Since March 1, 2011, I have been in a state of limbo. I was a married-bachelor-father. On Monday, I’d load a duffle bag into the car, drive to Michigan, and spend the work week living with friends. When I left work on Friday, I’d drive back to my home in Indiana, unload a week’s worth of dirty clothes, and spend the weekend with my family. The following Monday, I’d do it all over again.

We had pipe dreams that our house would have sold before my start-date in Michigan of March 1. Sadly, this didn’t happen, leaving it necessary to spend months with this lifestyle. I spend 5 days a week away from my almost three year old son and my newborn daughter, while Sarah spends 5 days trying to raise these same two children as a married-but-single mother. Oh, and she also had to keep the house SPOTLESS for any house showings.

After numerous heartbreaks, we were all reaching the end of our ropes. Sarah was stressed to the point of nearly breaking, Tyler was beginning to act out, I began falling into a state of depression, and Audrey… well, she’s just happy to exist, so she seemed just fine.

Then we finally got the offer we were waiting for.

We spent the next six weeks dealing with more hurdles and heartbreaks. The prospective buyers had to have their hands held during every step of the process, and required numerous phone calls before they’d take care of the next step. Meanwhile, we’d put an offer on a house in Michigan, and were steamrolling towards closing… contingent on the sale of our house, which was not going well at all.

“I’m not built to be a single dad, Sarah,” I told her during a phone call. “I just don’t think I can continue this lifestyle much longer.”

And then things would start moving again. And then they’d stall again. Move and stall, move and stall. It was like a teenager learning to drive a stick shift. With lots of crying.

Finally, we had a scheduled closing date for both houses. We quickly put together the logistics. We’d pack everything, load it into the moving truck, sign the papers to sell our current house, drive all of our worldly belongings to Michigan, sign to purchase a house, and move in. We were nervous during every second leading to the sell of our house. We didn’t dare speak too excitedly of the fact that things were finally happening. We just cautiously moved ahead. We packed, we organized, we cleaned, and we kept our fingers crossed. We loaded up the moving truck until the only things remaining in the house was a blow-up mattress for us, a mattress for my step-dad, and a couple random items needed to eat breakfast the next morning.

Closing day arrived! We got things around, packed up some last minute stuff and drove to the closing. Anxious and slightly excited, we parked and walked into the office… and the buyers didn’t show up.

THE BUYERS DID NOT SHOW UP!

“Listen,” I said to the closing officer, “we must have a very specific piece of paper signed today, or we can’t buy a house this evening.”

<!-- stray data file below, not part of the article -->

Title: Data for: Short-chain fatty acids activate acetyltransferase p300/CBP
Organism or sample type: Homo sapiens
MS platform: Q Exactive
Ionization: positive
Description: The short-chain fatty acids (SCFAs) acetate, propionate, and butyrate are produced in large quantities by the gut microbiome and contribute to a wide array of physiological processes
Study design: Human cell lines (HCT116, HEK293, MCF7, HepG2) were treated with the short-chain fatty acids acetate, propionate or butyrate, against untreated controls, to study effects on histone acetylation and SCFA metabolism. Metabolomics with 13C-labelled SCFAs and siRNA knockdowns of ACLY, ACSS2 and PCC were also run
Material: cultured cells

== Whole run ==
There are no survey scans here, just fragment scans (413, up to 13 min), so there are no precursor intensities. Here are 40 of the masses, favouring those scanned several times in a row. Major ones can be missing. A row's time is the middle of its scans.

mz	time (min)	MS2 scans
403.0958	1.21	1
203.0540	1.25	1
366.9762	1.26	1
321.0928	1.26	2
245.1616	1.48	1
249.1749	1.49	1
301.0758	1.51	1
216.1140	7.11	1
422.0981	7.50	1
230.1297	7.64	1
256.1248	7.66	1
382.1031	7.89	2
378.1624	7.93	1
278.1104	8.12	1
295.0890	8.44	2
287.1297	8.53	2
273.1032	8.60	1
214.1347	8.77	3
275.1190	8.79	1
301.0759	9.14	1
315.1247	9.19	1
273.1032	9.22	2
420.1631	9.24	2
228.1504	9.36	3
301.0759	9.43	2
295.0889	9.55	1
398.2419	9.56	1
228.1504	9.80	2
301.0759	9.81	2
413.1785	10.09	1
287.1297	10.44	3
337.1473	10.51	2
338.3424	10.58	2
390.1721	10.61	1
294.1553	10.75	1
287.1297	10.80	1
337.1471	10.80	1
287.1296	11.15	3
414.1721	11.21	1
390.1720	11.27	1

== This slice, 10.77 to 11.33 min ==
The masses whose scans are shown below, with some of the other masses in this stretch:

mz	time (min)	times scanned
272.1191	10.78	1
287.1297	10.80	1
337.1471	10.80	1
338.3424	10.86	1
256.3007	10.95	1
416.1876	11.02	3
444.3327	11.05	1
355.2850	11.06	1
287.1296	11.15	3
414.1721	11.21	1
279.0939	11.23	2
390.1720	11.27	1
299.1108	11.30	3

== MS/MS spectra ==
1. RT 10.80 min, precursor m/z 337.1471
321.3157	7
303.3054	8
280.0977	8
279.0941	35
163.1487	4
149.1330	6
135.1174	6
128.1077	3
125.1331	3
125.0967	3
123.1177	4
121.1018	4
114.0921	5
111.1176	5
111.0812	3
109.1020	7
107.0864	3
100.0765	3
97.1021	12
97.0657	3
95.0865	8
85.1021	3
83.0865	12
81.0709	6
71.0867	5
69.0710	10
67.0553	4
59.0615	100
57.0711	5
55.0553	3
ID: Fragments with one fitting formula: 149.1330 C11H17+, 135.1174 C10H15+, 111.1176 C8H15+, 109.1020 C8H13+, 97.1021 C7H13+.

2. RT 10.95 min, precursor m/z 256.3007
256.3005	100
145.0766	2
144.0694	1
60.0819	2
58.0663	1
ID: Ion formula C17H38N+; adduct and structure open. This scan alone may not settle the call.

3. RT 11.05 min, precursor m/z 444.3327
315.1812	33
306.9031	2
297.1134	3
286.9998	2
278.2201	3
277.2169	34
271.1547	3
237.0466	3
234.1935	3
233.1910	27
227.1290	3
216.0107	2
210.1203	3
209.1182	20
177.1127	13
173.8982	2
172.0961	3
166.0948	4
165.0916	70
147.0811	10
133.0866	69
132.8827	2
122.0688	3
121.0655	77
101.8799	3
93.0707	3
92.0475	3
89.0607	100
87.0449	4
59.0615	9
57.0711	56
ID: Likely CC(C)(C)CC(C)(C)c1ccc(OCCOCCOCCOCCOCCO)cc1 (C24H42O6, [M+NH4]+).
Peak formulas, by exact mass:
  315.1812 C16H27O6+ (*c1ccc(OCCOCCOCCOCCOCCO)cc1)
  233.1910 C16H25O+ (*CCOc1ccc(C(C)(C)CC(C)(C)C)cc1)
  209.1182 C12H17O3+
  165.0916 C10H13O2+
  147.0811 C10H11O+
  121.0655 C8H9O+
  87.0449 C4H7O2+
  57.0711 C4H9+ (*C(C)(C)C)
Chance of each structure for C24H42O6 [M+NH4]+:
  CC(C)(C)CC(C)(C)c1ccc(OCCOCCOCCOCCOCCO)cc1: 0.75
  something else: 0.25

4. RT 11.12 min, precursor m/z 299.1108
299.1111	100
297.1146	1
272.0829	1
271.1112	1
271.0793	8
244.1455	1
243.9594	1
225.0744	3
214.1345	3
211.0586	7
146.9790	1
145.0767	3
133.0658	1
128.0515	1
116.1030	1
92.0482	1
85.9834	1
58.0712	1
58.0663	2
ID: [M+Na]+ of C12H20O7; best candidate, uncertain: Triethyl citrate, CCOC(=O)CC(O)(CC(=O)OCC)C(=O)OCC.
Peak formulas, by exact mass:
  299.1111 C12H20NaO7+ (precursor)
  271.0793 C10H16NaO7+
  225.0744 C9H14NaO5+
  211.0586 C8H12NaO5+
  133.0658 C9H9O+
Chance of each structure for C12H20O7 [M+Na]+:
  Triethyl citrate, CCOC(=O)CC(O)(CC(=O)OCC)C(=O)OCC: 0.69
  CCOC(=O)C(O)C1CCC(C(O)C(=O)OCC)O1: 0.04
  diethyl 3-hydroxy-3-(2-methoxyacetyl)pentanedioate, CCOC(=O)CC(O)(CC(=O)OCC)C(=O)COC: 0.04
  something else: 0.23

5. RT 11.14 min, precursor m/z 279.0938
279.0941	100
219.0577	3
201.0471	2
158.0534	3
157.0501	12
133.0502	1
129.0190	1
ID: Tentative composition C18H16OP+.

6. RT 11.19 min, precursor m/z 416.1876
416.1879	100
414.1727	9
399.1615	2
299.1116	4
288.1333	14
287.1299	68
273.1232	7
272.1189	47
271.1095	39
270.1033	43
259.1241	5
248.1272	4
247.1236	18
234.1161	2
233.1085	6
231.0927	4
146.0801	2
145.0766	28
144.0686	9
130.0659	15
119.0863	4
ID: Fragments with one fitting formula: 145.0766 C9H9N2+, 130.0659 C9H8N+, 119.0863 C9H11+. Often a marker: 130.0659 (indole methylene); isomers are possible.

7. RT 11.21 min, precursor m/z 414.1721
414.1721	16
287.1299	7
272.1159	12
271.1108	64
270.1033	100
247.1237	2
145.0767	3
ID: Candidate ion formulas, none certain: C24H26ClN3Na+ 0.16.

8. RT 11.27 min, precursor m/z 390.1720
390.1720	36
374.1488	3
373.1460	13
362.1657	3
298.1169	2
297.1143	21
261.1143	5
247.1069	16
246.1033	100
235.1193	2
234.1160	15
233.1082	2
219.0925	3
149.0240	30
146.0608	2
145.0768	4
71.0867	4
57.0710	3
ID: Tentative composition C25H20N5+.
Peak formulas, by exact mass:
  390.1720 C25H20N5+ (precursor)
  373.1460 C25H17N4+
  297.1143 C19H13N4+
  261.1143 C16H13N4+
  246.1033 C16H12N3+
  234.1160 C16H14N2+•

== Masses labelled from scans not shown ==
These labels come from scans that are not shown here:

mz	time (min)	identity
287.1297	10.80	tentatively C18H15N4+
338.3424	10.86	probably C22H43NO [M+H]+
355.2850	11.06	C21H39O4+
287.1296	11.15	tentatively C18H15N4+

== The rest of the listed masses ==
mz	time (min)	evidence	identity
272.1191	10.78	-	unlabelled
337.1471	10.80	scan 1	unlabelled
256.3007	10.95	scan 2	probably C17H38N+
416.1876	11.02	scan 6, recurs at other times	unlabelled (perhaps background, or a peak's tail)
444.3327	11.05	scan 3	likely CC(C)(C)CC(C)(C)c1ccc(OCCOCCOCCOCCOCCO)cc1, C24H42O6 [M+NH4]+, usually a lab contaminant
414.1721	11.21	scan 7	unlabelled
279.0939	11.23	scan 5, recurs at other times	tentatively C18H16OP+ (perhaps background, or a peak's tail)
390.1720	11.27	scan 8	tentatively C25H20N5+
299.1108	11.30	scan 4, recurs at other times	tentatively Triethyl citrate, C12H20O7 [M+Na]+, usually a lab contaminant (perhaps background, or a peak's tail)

The agent went on to explain that the wife got “called in to work.” There’s a lot of things I don’t know, but I’m fairly certain an employer would understand that you couldn’t come in right away if YOU. ARE. BUYING. A. HOUSE! Where are your priorities at when you make the decision to email the office mere moments before closing and say “oh, by the way, I won’t be there TO. BUY. A. HOUSE! this morning because my boss called and asked me to come in. I said yes even though I’m supposed to be BUYING. A. HOUSE!”

“Is the husband coming? Is their Realtor coming?”

The answer was no. There aren’t words in my vocabulary to explain the feelings I was having at the time. “Devastated” comes to mind. I explained again the fact that we quite literally had all of our belongings on a truck and were scheduled to buy a house in just a matter of hours in Michigan. The closing officer, bless her soul, was determined to help. She explained that we would sign all our papers and that she would then drive to the buyer’s employer to get her to sign the papers. With no other option, we signed the papers and went back to the house, deflated. At a time we should have been celebrating, we were in yet another state of limbo. We contemplated all the nasty things we wanted to do to the house, to punish the buyers for being such royal pains in the butt. The best idea was to leave an upper decker for them. There were two problems with this plan however. One, we weren’t even sure they were going to sign the papers, which would have meant that we just did something very nasty to a house we were stuck with. Two, deep down, below the cynicism and sarcasm, we’re both good people. But that didn’t mean that we all didn’t laugh maniacally when Audrey spit-up all over the living room floor!

My phone rang about twenty minutes later. “Hi Joe, this is Jen.” Jen was the closing officer.

“Please tell me good news, Jen.”

“The papers are signed. I’m faxing over the information now. You’re homeless.”

I mouthed the word to Sarah “signed” as Jen continued singing sweet, sweet music into my ear about us no longer owning a house in Indiana. And finally, we could hug each other for overcoming such a huge mountain of an obstacle.

The closing in Michigan went smooth as silk. We were homeless (and 100% debt free and off the grid) for approximately seven hours. Then, this:
Picture

Picture

And I now get to come home to my family after work every single day. Life is good.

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